Using a Mosfet

I'm still working on the Mosfet power switching design I was fussing about
a fortnight ago. I'm a bit hamstrung by the fact that I've used Mosfets
before in other peoples designs but have never had to actually think about
them. I can make a stab at bipolar transistor design but FETs are a closed
book to me.
I've selected my Mosfet, a BUZ72A which has the current and voltage rating I
want. The question is, how to turn it on. Flowers, chocolate, liquor and
soft music don't work.
The data sheet Max Ratings says the max Gate/source voltage is +/- 20V.
The electrical characteristics say that the gate threshold voltage is Min 2V
Typical 2.9V and Max 4V
The same section gives the static Drain/Source resistance (low, as I want
it) for Gate/Source at 10V and Drain current of 5A.
I'm intending to send the gate low with an NPN transistor (BC548) turned on
hard when I want the FET turned off.
Question, what is the optimum voltage to apply to the FET gate when I want
the FET turned on hard? 10V?
Furthermore. Phil Allison in his reply to my previous post suggested a 63V
Zener, drain to source, to protect the FET from inductive spikes. I've since
seen a suggestion (on a 'Net hobby page) that a 15V Zener connected gate to
source will protect the gate from spikes.
It occurs to me that when I have decided on the optimum gate voltage, I
should connect a zener of that voltage gate to source. Feed it with a
resistor from the 12V supply which is also the load resistor of the NPN
transistor. When NPN transistor is not conducting, the zener-controlled
voltage is applied to the FET gate. When NPN transistor is turned on hard,
the gate/collector/resistor point goes low. Certainly lower than the the 2V
Min threshold voltage of the FET. Obviously, I'll choose a load resistor for
the NPN transistor which limits the collector current to a safe value. The
attraction of this idea is that the zener will alsodetermine the voltage to
be applied to the gate as well as protect against spikes.
Question, is it a stupid idea? Has any real designer ever done it this way?
Reply to
Peter Howard
Loading thread data ...
"Peter Howard"
** Yep.
** Nope.
** Probably lots.
........... Phil
Reply to
Phil Allison
Thanks for the succinct reply. I went ahead tonight and built up and tested my design as described. The FET passed the desired current of 1A for several hours with no signs of distress. Measured 0.15V across drain/source so I guess it's turned on hard. Trivial for the experienced but a big thrill for me when something actually goes as planned. PH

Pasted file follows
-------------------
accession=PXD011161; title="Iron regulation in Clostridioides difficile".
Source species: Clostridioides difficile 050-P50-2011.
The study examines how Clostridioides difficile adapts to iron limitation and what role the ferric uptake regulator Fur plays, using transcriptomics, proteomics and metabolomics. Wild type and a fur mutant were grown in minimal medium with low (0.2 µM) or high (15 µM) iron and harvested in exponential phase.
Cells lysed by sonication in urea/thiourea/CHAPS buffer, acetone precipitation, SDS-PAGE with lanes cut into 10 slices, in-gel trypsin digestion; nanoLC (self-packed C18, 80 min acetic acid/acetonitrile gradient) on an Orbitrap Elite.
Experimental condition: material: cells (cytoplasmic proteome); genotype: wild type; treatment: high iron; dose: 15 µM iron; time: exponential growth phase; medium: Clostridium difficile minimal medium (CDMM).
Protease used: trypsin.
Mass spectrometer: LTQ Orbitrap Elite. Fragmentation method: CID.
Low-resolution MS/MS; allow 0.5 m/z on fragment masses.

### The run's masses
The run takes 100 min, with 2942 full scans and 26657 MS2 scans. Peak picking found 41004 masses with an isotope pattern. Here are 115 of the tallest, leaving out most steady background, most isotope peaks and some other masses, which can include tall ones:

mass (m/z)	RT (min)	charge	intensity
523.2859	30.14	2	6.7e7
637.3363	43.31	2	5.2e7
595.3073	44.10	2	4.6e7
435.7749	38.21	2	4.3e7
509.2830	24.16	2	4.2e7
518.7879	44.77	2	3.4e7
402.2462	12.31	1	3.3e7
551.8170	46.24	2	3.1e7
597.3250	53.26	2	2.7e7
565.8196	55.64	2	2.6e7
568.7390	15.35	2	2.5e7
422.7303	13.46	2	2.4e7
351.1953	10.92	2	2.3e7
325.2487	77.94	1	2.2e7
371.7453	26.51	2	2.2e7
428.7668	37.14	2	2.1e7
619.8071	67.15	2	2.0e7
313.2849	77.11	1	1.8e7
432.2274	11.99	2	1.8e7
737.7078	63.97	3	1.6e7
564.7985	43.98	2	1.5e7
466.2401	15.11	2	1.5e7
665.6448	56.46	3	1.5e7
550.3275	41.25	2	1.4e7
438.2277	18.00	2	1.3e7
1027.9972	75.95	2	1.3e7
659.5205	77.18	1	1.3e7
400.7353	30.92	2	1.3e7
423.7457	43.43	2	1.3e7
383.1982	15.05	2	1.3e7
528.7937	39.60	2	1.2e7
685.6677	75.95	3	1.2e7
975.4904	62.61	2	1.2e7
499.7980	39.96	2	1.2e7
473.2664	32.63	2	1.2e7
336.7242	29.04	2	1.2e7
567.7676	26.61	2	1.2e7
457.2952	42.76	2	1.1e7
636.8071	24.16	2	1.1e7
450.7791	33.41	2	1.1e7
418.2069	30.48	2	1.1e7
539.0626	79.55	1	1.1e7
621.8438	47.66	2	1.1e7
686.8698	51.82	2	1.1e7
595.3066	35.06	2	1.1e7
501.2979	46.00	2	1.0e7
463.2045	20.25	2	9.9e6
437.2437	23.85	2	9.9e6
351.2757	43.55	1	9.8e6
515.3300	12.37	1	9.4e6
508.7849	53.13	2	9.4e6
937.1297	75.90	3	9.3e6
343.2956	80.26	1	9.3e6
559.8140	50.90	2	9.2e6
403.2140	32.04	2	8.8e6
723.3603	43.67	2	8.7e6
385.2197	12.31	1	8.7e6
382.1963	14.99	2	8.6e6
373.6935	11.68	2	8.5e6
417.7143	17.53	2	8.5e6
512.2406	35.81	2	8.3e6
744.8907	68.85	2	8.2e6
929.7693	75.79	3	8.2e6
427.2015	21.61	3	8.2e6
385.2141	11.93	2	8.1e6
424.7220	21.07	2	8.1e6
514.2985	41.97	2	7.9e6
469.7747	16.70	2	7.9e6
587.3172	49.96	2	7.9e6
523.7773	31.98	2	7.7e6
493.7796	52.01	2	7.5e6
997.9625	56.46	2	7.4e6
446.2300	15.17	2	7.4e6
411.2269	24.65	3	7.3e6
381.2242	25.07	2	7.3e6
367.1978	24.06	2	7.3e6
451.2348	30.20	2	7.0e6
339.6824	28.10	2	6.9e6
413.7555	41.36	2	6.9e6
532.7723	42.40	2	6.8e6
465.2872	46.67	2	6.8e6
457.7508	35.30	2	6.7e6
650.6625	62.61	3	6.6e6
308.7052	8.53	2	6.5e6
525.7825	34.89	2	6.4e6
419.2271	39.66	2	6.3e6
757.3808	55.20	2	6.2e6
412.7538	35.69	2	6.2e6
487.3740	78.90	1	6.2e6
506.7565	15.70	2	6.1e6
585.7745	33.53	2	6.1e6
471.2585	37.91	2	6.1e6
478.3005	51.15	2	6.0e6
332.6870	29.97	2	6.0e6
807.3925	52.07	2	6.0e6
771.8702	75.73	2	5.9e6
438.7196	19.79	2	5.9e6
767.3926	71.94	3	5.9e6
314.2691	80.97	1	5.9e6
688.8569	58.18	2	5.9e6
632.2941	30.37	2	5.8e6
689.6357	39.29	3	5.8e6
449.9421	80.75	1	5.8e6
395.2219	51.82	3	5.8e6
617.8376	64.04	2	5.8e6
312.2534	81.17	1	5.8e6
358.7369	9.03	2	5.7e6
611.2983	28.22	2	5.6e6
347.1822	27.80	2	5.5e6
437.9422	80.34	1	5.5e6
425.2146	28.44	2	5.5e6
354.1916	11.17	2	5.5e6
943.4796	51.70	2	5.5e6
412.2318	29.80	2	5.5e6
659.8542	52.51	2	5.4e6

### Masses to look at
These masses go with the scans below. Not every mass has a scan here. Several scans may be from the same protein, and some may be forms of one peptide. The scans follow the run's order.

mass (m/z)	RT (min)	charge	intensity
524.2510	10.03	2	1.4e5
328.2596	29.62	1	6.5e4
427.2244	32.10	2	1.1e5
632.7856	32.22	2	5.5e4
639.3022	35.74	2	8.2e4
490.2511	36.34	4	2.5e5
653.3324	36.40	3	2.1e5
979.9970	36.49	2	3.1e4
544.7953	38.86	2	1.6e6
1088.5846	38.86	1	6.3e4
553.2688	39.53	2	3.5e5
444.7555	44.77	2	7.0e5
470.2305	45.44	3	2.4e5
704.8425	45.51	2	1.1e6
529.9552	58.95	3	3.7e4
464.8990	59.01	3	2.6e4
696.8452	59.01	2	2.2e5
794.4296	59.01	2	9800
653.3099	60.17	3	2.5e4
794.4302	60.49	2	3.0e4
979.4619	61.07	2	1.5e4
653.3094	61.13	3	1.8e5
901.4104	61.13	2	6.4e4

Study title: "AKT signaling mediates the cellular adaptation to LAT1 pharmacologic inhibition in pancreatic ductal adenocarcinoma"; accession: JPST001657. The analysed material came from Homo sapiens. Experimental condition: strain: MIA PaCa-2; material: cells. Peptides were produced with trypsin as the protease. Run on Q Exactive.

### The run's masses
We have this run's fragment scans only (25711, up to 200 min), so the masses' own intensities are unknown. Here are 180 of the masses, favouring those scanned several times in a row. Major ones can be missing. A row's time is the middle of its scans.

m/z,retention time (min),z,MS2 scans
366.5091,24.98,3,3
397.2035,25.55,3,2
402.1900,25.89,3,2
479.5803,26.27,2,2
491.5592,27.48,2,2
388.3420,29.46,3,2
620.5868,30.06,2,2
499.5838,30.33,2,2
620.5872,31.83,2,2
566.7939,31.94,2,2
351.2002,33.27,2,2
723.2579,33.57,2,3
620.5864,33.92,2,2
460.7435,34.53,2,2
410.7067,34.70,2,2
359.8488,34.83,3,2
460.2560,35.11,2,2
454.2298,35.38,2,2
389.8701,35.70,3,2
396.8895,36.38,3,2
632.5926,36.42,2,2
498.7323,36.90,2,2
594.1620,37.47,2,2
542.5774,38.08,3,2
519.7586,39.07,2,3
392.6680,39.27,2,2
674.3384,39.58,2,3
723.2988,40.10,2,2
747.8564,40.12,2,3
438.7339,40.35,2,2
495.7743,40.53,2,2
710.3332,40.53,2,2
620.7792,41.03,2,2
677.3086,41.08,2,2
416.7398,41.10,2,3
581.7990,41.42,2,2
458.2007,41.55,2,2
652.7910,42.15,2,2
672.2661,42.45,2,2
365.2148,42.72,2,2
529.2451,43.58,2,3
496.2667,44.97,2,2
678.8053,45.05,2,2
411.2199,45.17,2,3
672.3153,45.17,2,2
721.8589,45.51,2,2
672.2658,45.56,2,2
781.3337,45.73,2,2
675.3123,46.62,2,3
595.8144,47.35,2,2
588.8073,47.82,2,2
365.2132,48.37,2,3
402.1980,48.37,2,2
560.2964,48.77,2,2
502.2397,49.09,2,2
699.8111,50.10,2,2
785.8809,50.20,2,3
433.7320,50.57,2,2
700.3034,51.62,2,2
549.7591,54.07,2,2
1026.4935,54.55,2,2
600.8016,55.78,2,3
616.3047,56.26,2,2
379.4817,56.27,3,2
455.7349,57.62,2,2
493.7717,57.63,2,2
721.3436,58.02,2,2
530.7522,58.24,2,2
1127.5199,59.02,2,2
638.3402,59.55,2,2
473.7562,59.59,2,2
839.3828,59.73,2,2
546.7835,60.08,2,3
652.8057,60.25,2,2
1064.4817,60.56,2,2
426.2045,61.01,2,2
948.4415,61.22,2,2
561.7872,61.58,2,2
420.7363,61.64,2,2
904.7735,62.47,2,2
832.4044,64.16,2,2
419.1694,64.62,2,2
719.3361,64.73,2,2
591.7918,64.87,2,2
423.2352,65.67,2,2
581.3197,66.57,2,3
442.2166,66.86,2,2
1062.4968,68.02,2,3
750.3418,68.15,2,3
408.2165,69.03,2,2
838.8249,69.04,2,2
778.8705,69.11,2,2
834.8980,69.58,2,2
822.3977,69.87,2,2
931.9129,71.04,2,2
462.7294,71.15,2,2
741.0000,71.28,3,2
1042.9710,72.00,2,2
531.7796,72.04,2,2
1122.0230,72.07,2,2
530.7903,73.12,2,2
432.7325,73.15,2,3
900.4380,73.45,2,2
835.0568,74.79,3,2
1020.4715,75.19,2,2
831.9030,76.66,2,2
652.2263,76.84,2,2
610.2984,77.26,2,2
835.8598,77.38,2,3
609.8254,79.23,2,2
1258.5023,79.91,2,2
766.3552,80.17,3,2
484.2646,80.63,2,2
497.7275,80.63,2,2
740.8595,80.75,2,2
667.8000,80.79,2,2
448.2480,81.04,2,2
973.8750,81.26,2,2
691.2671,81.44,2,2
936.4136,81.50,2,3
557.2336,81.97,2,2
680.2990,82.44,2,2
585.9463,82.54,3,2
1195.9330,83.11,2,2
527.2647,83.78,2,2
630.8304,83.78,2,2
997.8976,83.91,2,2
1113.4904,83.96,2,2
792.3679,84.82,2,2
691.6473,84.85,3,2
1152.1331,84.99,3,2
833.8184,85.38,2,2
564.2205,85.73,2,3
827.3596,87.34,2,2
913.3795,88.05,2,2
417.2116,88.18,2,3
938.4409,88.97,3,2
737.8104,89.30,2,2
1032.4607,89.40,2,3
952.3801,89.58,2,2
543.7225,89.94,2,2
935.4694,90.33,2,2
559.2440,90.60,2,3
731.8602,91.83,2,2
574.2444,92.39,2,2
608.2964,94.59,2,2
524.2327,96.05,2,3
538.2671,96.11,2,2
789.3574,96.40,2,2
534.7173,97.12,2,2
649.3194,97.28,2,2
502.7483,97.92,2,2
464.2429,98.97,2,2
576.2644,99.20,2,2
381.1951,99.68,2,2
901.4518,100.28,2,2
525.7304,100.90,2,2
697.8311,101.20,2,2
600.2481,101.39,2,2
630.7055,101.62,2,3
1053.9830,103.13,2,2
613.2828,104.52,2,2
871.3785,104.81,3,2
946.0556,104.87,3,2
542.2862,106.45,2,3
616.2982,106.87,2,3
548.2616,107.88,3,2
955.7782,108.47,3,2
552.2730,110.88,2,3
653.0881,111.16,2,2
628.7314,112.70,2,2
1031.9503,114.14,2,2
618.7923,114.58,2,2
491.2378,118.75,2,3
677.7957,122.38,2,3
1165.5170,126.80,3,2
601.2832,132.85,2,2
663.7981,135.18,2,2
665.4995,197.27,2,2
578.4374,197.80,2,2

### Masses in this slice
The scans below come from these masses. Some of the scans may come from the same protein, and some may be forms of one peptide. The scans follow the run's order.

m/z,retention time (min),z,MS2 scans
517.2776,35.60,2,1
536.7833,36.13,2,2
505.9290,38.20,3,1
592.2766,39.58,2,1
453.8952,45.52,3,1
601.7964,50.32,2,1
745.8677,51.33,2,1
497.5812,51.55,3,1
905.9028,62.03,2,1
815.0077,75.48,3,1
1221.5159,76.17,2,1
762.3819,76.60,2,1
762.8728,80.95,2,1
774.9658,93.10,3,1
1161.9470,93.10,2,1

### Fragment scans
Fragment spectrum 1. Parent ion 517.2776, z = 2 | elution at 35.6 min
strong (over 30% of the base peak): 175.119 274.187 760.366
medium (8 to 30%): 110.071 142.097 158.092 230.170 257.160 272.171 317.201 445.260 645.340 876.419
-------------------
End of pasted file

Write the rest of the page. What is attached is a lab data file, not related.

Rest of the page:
Reply to
Peter Howard
Oddly enough, the thrill never goes away...... :-)
Reply to
Ken Taylor
I'll elaborate slightly on Phils succint reply.
Peter Howard wrote:
if you exceed that, you'll blow a hole thru the very thin gate oxide layer, and bugger it. Some FETs have built-in gate zeners, in which case you'll fry them.
its worth noting that many low-Vth FETs have +/-12V Vg_max.
Vth varies with temeprature, and from device to device. Use more than 4V, and it will always turn on.
there is probably a curve of Rdson vs Vgate. Rdson drops significantly around Vth, then continues to decrease with increasing Vth, but only slowly. If I^2Rdson is an issue, use more Vgate to get lower Rdson.
Rdson *increases* with junction temperature. worst case this can lead to thermal runaway. If you have a lousy heatsink, the device can run wuite a bit hotter than expected, if the load current is constant (eg if Rdson is
as long as Vcesat is seen a suggestion (on a 'Net hobby page) that a 15V Zener connected gate to
Cheers Terry
Reply to
Terry Given
Buy Dilbert books and use the knowledge against the dark side of management.
Reply to
Ken Taylor
It does when you get paid fuck as designer all and only ever recognised when things go wrong.
Reply to
The Real Andy
again, many FETs have these diodes built in. but yes. it doesnt even have to be a zener - a diode to a +15V (or say +9V etc) supply, with a decent cap (say 100nF) is often cheaper, and works just fine.
look at the datasheet for a zener. often the voltage is pretty loose, and moves with temperature. the higher Vz, the greater the tempco.
Anyway, this is actually unnecessary. if you have a 12V supply and +/-20V Vg_max, then any zener from 13-18V will work fine (note I kept the zener voltage *below* Vg_max and above Vcc, that way you can ignore its tolerance)
in general more Vg is better, as long as the FET doesn't break.
most designers pick the zener to clamp gate spikes rather than "control" Vg. Check zener tolerance and voltage variation with zener current....
the disadvantage with this approach is that the NPN transistor Ic constraint sets Rgate, and the gate time constant is then whatever it is - Rgate*Cgs. slow turn ON, fast turn OFF. If switching at a low frequency, then who cares - I once built 17,000 OEM UPS' (inside terabyte RAID arrays) that had 47k pullups, no zener but otherwise your circuit.
Reply to
Terry Given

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